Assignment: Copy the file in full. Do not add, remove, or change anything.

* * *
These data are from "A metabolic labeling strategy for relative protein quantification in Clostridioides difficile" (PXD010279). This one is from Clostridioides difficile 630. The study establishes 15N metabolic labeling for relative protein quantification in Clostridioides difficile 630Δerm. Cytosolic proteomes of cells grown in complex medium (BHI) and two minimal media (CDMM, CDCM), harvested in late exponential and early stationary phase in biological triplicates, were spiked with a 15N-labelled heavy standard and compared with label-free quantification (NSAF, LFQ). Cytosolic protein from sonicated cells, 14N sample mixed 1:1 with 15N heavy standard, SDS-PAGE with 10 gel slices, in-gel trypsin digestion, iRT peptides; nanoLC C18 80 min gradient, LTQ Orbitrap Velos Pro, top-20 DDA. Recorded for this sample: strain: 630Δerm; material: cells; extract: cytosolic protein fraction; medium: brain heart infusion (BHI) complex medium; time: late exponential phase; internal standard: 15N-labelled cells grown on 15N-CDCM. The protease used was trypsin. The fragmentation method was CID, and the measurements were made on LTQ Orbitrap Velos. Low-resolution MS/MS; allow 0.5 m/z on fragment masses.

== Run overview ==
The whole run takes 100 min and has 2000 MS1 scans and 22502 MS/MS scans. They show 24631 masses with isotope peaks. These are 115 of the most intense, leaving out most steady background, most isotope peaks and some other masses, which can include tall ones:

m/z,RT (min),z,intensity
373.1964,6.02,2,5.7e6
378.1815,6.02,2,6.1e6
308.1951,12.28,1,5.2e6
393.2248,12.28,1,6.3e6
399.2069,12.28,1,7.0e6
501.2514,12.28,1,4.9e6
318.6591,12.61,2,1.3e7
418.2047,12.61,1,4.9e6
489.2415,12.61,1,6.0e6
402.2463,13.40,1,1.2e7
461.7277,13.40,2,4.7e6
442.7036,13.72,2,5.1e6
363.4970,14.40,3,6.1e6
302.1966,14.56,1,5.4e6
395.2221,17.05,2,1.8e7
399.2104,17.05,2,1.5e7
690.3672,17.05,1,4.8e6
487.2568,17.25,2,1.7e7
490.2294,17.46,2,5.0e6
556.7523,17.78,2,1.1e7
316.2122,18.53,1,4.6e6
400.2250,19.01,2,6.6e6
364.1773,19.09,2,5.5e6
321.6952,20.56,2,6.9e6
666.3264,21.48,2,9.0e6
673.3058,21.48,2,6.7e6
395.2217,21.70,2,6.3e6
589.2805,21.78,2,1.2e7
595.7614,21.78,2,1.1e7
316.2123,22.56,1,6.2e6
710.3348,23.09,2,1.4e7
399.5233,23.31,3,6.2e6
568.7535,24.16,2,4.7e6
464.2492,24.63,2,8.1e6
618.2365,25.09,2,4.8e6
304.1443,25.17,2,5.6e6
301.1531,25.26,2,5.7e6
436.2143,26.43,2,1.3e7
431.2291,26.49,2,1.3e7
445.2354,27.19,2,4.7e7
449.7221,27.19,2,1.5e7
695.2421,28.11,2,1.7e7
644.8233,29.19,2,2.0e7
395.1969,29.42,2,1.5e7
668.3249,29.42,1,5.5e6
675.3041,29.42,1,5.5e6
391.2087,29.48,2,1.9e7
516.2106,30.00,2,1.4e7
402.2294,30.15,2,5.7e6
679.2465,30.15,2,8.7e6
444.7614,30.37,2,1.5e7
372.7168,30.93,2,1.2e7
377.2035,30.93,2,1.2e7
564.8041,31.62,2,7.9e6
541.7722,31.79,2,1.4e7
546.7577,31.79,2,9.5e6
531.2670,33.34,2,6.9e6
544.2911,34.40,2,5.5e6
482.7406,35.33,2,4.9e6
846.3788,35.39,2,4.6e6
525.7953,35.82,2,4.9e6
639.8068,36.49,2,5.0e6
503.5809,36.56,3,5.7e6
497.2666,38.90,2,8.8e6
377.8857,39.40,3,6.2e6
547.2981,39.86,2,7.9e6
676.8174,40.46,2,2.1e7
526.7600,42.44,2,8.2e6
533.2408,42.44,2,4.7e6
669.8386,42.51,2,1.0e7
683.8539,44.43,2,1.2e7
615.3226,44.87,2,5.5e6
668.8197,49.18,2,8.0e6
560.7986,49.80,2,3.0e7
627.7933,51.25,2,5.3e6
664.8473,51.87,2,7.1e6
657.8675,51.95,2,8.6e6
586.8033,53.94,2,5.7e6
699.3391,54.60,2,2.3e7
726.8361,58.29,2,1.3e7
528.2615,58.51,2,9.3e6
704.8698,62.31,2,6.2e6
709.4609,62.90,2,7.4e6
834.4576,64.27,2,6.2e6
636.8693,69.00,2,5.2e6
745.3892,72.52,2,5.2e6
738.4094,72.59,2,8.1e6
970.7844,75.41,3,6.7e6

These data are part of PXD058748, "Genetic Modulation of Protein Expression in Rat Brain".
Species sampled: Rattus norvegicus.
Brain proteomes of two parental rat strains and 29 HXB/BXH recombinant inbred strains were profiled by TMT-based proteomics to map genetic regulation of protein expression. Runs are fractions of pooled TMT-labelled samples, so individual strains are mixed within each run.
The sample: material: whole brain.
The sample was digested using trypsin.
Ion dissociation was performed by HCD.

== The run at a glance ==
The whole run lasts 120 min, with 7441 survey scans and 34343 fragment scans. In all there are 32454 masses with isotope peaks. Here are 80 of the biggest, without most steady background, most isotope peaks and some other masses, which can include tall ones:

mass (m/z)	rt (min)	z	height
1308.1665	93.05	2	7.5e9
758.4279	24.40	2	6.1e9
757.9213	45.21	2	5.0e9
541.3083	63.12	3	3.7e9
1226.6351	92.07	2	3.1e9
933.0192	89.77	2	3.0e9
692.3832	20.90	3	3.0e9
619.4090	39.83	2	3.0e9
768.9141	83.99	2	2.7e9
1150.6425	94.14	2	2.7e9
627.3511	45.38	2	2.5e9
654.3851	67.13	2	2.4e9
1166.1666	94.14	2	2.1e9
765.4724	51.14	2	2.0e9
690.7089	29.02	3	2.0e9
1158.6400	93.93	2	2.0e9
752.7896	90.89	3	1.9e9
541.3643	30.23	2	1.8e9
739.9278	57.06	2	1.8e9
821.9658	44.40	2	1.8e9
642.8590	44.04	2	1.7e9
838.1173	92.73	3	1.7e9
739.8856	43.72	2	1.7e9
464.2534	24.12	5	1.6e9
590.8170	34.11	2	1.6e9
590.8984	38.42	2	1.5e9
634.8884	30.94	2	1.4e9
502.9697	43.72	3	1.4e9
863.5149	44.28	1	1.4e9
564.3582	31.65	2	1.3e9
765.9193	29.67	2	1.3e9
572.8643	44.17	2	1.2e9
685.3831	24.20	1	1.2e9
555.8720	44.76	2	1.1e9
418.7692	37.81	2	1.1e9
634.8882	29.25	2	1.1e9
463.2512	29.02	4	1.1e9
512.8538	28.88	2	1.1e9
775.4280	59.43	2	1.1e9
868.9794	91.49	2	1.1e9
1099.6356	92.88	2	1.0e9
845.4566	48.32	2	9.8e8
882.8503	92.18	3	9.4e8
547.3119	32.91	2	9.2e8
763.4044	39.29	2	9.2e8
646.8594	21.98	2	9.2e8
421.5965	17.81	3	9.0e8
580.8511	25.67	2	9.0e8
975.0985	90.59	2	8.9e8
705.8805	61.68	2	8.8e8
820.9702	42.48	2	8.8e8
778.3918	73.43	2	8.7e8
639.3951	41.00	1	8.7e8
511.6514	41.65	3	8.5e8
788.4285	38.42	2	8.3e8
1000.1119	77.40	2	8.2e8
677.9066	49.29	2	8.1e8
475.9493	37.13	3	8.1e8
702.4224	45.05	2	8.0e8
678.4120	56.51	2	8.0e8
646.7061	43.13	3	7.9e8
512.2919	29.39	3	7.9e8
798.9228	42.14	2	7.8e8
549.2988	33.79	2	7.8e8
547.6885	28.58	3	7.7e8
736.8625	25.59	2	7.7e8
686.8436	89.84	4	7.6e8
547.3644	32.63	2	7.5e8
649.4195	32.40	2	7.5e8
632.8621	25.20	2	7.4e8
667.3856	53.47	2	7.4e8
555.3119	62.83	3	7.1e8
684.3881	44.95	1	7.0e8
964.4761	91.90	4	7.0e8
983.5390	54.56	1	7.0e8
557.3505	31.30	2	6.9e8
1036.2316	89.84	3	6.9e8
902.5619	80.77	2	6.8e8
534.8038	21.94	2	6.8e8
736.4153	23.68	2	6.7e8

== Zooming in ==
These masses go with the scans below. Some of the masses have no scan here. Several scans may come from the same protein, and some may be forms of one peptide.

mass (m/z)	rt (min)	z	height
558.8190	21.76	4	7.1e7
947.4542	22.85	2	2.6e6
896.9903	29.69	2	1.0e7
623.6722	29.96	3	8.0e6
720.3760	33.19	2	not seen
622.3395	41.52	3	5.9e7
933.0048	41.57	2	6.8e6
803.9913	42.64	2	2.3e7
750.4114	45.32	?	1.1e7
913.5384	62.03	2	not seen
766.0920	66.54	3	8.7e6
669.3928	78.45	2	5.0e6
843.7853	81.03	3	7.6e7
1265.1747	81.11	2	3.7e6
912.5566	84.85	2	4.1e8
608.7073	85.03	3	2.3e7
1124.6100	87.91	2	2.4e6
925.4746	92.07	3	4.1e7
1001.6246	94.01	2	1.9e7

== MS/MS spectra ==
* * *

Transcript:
These data are from "A metabolic labeling strategy for relative protein quantification in Clostridioides difficile" (PXD010279). This one is from Clostridioides difficile 630. The study establishes 15N metabolic labeling for relative protein quantification in Clostridioides difficile 630Δerm. Cytosolic proteomes of cells grown in complex medium (BHI) and two minimal media (CDMM, CDCM), harvested in late exponential and early stationary phase in biological triplicates, were spiked with a 15N-labelled heavy standard and compared with label-free quantification (NSAF, LFQ). Cytosolic protein from sonicated cells, 14N sample mixed 1:1 with 15N heavy standard, SDS-PAGE with 10 gel slices, in-gel trypsin digestion, iRT peptides; nanoLC C18 80 min gradient, LTQ Orbitrap Velos Pro, top-20 DDA. Recorded for this sample: strain: 630Δerm; material: cells; extract: cytosolic protein fraction; medium: brain heart infusion (BHI) complex medium; time: late exponential phase; internal standard: 15N-labelled cells grown on 15N-CDCM. The protease used was trypsin. The fragmentation method was CID, and the measurements were made on LTQ Orbitrap Velos. Low-resolution MS/MS; allow 0.5 m/z on fragment masses.

== Run overview ==
The whole run takes 100 min and has 2000 MS1 scans and 22502 MS/MS scans. They show 24631 masses with isotope peaks. These are 115 of the most intense, leaving out most steady background, most isotope peaks and some other masses, which can include tall ones:

m/z,RT (min),z,intensity
373.1964,6.02,2,5.7e6
378.1815,6.02,2,6.1e6
308.1951,12.28,1,5.2e6
393.2248,12.28,1,6.3e6
399.2069,12.28,1,7.0e6
501.2514,12.28,1,4.9e6
318.6591,12.61,2,1.3e7
418.2047,12.61,1,4.9e6
489.2415,12.61,1,6.0e6
402.2463,13.40,1,1.2e7
461.7277,13.40,2,4.7e6
442.7036,13.72,2,5.1e6
363.4970,14.40,3,6.1e6
302.1966,14.56,1,5.4e6
395.2221,17.05,2,1.8e7
399.2104,17.05,2,1.5e7
690.3672,17.05,1,4.8e6
487.2568,17.25,2,1.7e7
490.2294,17.46,2,5.0e6
556.7523,17.78,2,1.1e7
316.2122,18.53,1,4.6e6
400.2250,19.01,2,6.6e6
364.1773,19.09,2,5.5e6
321.6952,20.56,2,6.9e6
666.3264,21.48,2,9.0e6
673.3058,21.48,2,6.7e6
395.2217,21.70,2,6.3e6
589.2805,21.78,2,1.2e7
595.7614,21.78,2,1.1e7
316.2123,22.56,1,6.2e6
710.3348,23.09,2,1.4e7
399.5233,23.31,3,6.2e6
568.7535,24.16,2,4.7e6
464.2492,24.63,2,8.1e6
618.2365,25.09,2,4.8e6
304.1443,25.17,2,5.6e6
301.1531,25.26,2,5.7e6
436.2143,26.43,2,1.3e7
431.2291,26.49,2,1.3e7
445.2354,27.19,2,4.7e7
449.7221,27.19,2,1.5e7
695.2421,28.11,2,1.7e7
644.8233,29.19,2,2.0e7
395.1969,29.42,2,1.5e7
668.3249,29.42,1,5.5e6
675.3041,29.42,1,5.5e6
391.2087,29.48,2,1.9e7
516.2106,30.00,2,1.4e7
402.2294,30.15,2,5.7e6
679.2465,30.15,2,8.7e6
444.7614,30.37,2,1.5e7
372.7168,30.93,2,1.2e7
377.2035,30.93,2,1.2e7
564.8041,31.62,2,7.9e6
541.7722,31.79,2,1.4e7
546.7577,31.79,2,9.5e6
531.2670,33.34,2,6.9e6
544.2911,34.40,2,5.5e6
482.7406,35.33,2,4.9e6
846.3788,35.39,2,4.6e6
525.7953,35.82,2,4.9e6
639.8068,36.49,2,5.0e6
503.5809,36.56,3,5.7e6
497.2666,38.90,2,8.8e6
377.8857,39.40,3,6.2e6
547.2981,39.86,2,7.9e6
676.8174,40.46,2,2.1e7
526.7600,42.44,2,8.2e6
533.2408,42.44,2,4.7e6
669.8386,42.51,2,1.0e7
683.8539,44.43,2,1.2e7
615.3226,44.87,2,5.5e6
668.8197,49.18,2,8.0e6
560.7986,49.80,2,3.0e7
627.7933,51.25,2,5.3e6
664.8473,51.87,2,7.1e6
657.8675,51.95,2,8.6e6
586.8033,53.94,2,5.7e6
699.3391,54.60,2,2.3e7
726.8361,58.29,2,1.3e7
528.2615,58.51,2,9.3e6
704.8698,62.31,2,6.2e6
709.4609,62.90,2,7.4e6
834.4576,64.27,2,6.2e6
636.8693,69.00,2,5.2e6
745.3892,72.52,2,5.2e6
738.4094,72.59,2,8.1e6
970.7844,75.41,3,6.7e6

These data are part of PXD058748, "Genetic Modulation of Protein Expression in Rat Brain".
Species sampled: Rattus norvegicus.
Brain proteomes of two parental rat strains and 29 HXB/BXH recombinant inbred strains were profiled by TMT-based proteomics to map genetic regulation of protein expression. Runs are fractions of pooled TMT-labelled samples, so individual strains are mixed within each run.
The sample: material: whole brain.
The sample was digested using trypsin.
Ion dissociation was performed by HCD.

== The run at a glance ==
The whole run lasts 120 min, with 7441 survey scans and 34343 fragment scans. In all there are 32454 masses with isotope peaks. Here are 80 of the biggest, without most steady background, most isotope peaks and some other masses, which can include tall ones:

mass (m/z)	rt (min)	z	height
1308.1665	93.05	2	7.5e9
758.4279	24.40	2	6.1e9
757.9213	45.21	2	5.0e9
541.3083	63.12	3	3.7e9
1226.6351	92.07	2	3.1e9
933.0192	89.77	2	3.0e9
692.3832	20.90	3	3.0e9
619.4090	39.83	2	3.0e9
768.9141	83.99	2	2.7e9
1150.6425	94.14	2	2.7e9
627.3511	45.38	2	2.5e9
654.3851	67.13	2	2.4e9
1166.1666	94.14	2	2.1e9
765.4724	51.14	2	2.0e9
690.7089	29.02	3	2.0e9
1158.6400	93.93	2	2.0e9
752.7896	90.89	3	1.9e9
541.3643	30.23	2	1.8e9
739.9278	57.06	2	1.8e9
821.9658	44.40	2	1.8e9
642.8590	44.04	2	1.7e9
838.1173	92.73	3	1.7e9
739.8856	43.72	2	1.7e9
464.2534	24.12	5	1.6e9
590.8170	34.11	2	1.6e9
590.8984	38.42	2	1.5e9
634.8884	30.94	2	1.4e9
502.9697	43.72	3	1.4e9
863.5149	44.28	1	1.4e9
564.3582	31.65	2	1.3e9
765.9193	29.67	2	1.3e9
572.8643	44.17	2	1.2e9
685.3831	24.20	1	1.2e9
555.8720	44.76	2	1.1e9
418.7692	37.81	2	1.1e9
634.8882	29.25	2	1.1e9
463.2512	29.02	4	1.1e9
512.8538	28.88	2	1.1e9
775.4280	59.43	2	1.1e9
868.9794	91.49	2	1.1e9
1099.6356	92.88	2	1.0e9
845.4566	48.32	2	9.8e8
882.8503	92.18	3	9.4e8
547.3119	32.91	2	9.2e8
763.4044	39.29	2	9.2e8
646.8594	21.98	2	9.2e8
421.5965	17.81	3	9.0e8
580.8511	25.67	2	9.0e8
975.0985	90.59	2	8.9e8
705.8805	61.68	2	8.8e8
820.9702	42.48	2	8.8e8
778.3918	73.43	2	8.7e8
639.3951	41.00	1	8.7e8
511.6514	41.65	3	8.5e8
788.4285	38.42	2	8.3e8
1000.1119	77.40	2	8.2e8
677.9066	49.29	2	8.1e8
475.9493	37.13	3	8.1e8
702.4224	45.05	2	8.0e8
678.4120	56.51	2	8.0e8
646.7061	43.13	3	7.9e8
512.2919	29.39	3	7.9e8
798.9228	42.14	2	7.8e8
549.2988	33.79	2	7.8e8
547.6885	28.58	3	7.7e8
736.8625	25.59	2	7.7e8
686.8436	89.84	4	7.6e8
547.3644	32.63	2	7.5e8
649.4195	32.40	2	7.5e8
632.8621	25.20	2	7.4e8
667.3856	53.47	2	7.4e8
555.3119	62.83	3	7.1e8
684.3881	44.95	1	7.0e8
964.4761	91.90	4	7.0e8
983.5390	54.56	1	7.0e8
557.3505	31.30	2	6.9e8
1036.2316	89.84	3	6.9e8
902.5619	80.77	2	6.8e8
534.8038	21.94	2	6.8e8
736.4153	23.68	2	6.7e8

== Zooming in ==
These masses go with the scans below. Some of the masses have no scan here. Several scans may come from the same protein, and some may be forms of one peptide.

mass (m/z)	rt (min)	z	height
558.8190	21.76	4	7.1e7
947.4542	22.85	2	2.6e6
896.9903	29.69	2	1.0e7
623.6722	29.96	3	8.0e6
720.3760	33.19	2	not seen
622.3395	41.52	3	5.9e7
933.0048	41.57	2	6.8e6
803.9913	42.64	2	2.3e7
750.4114	45.32	?	1.1e7
913.5384	62.03	2	not seen
766.0920	66.54	3	8.7e6
669.3928	78.45	2	5.0e6
843.7853	81.03	3	7.6e7
1265.1747	81.11	2	3.7e6
912.5566	84.85	2	4.1e8
608.7073	85.03	3	2.3e7
1124.6100	87.91	2	2.4e6
925.4746	92.07	3	4.1e7
1001.6246	94.01	2	1.9e7

== MS/MS spectra ==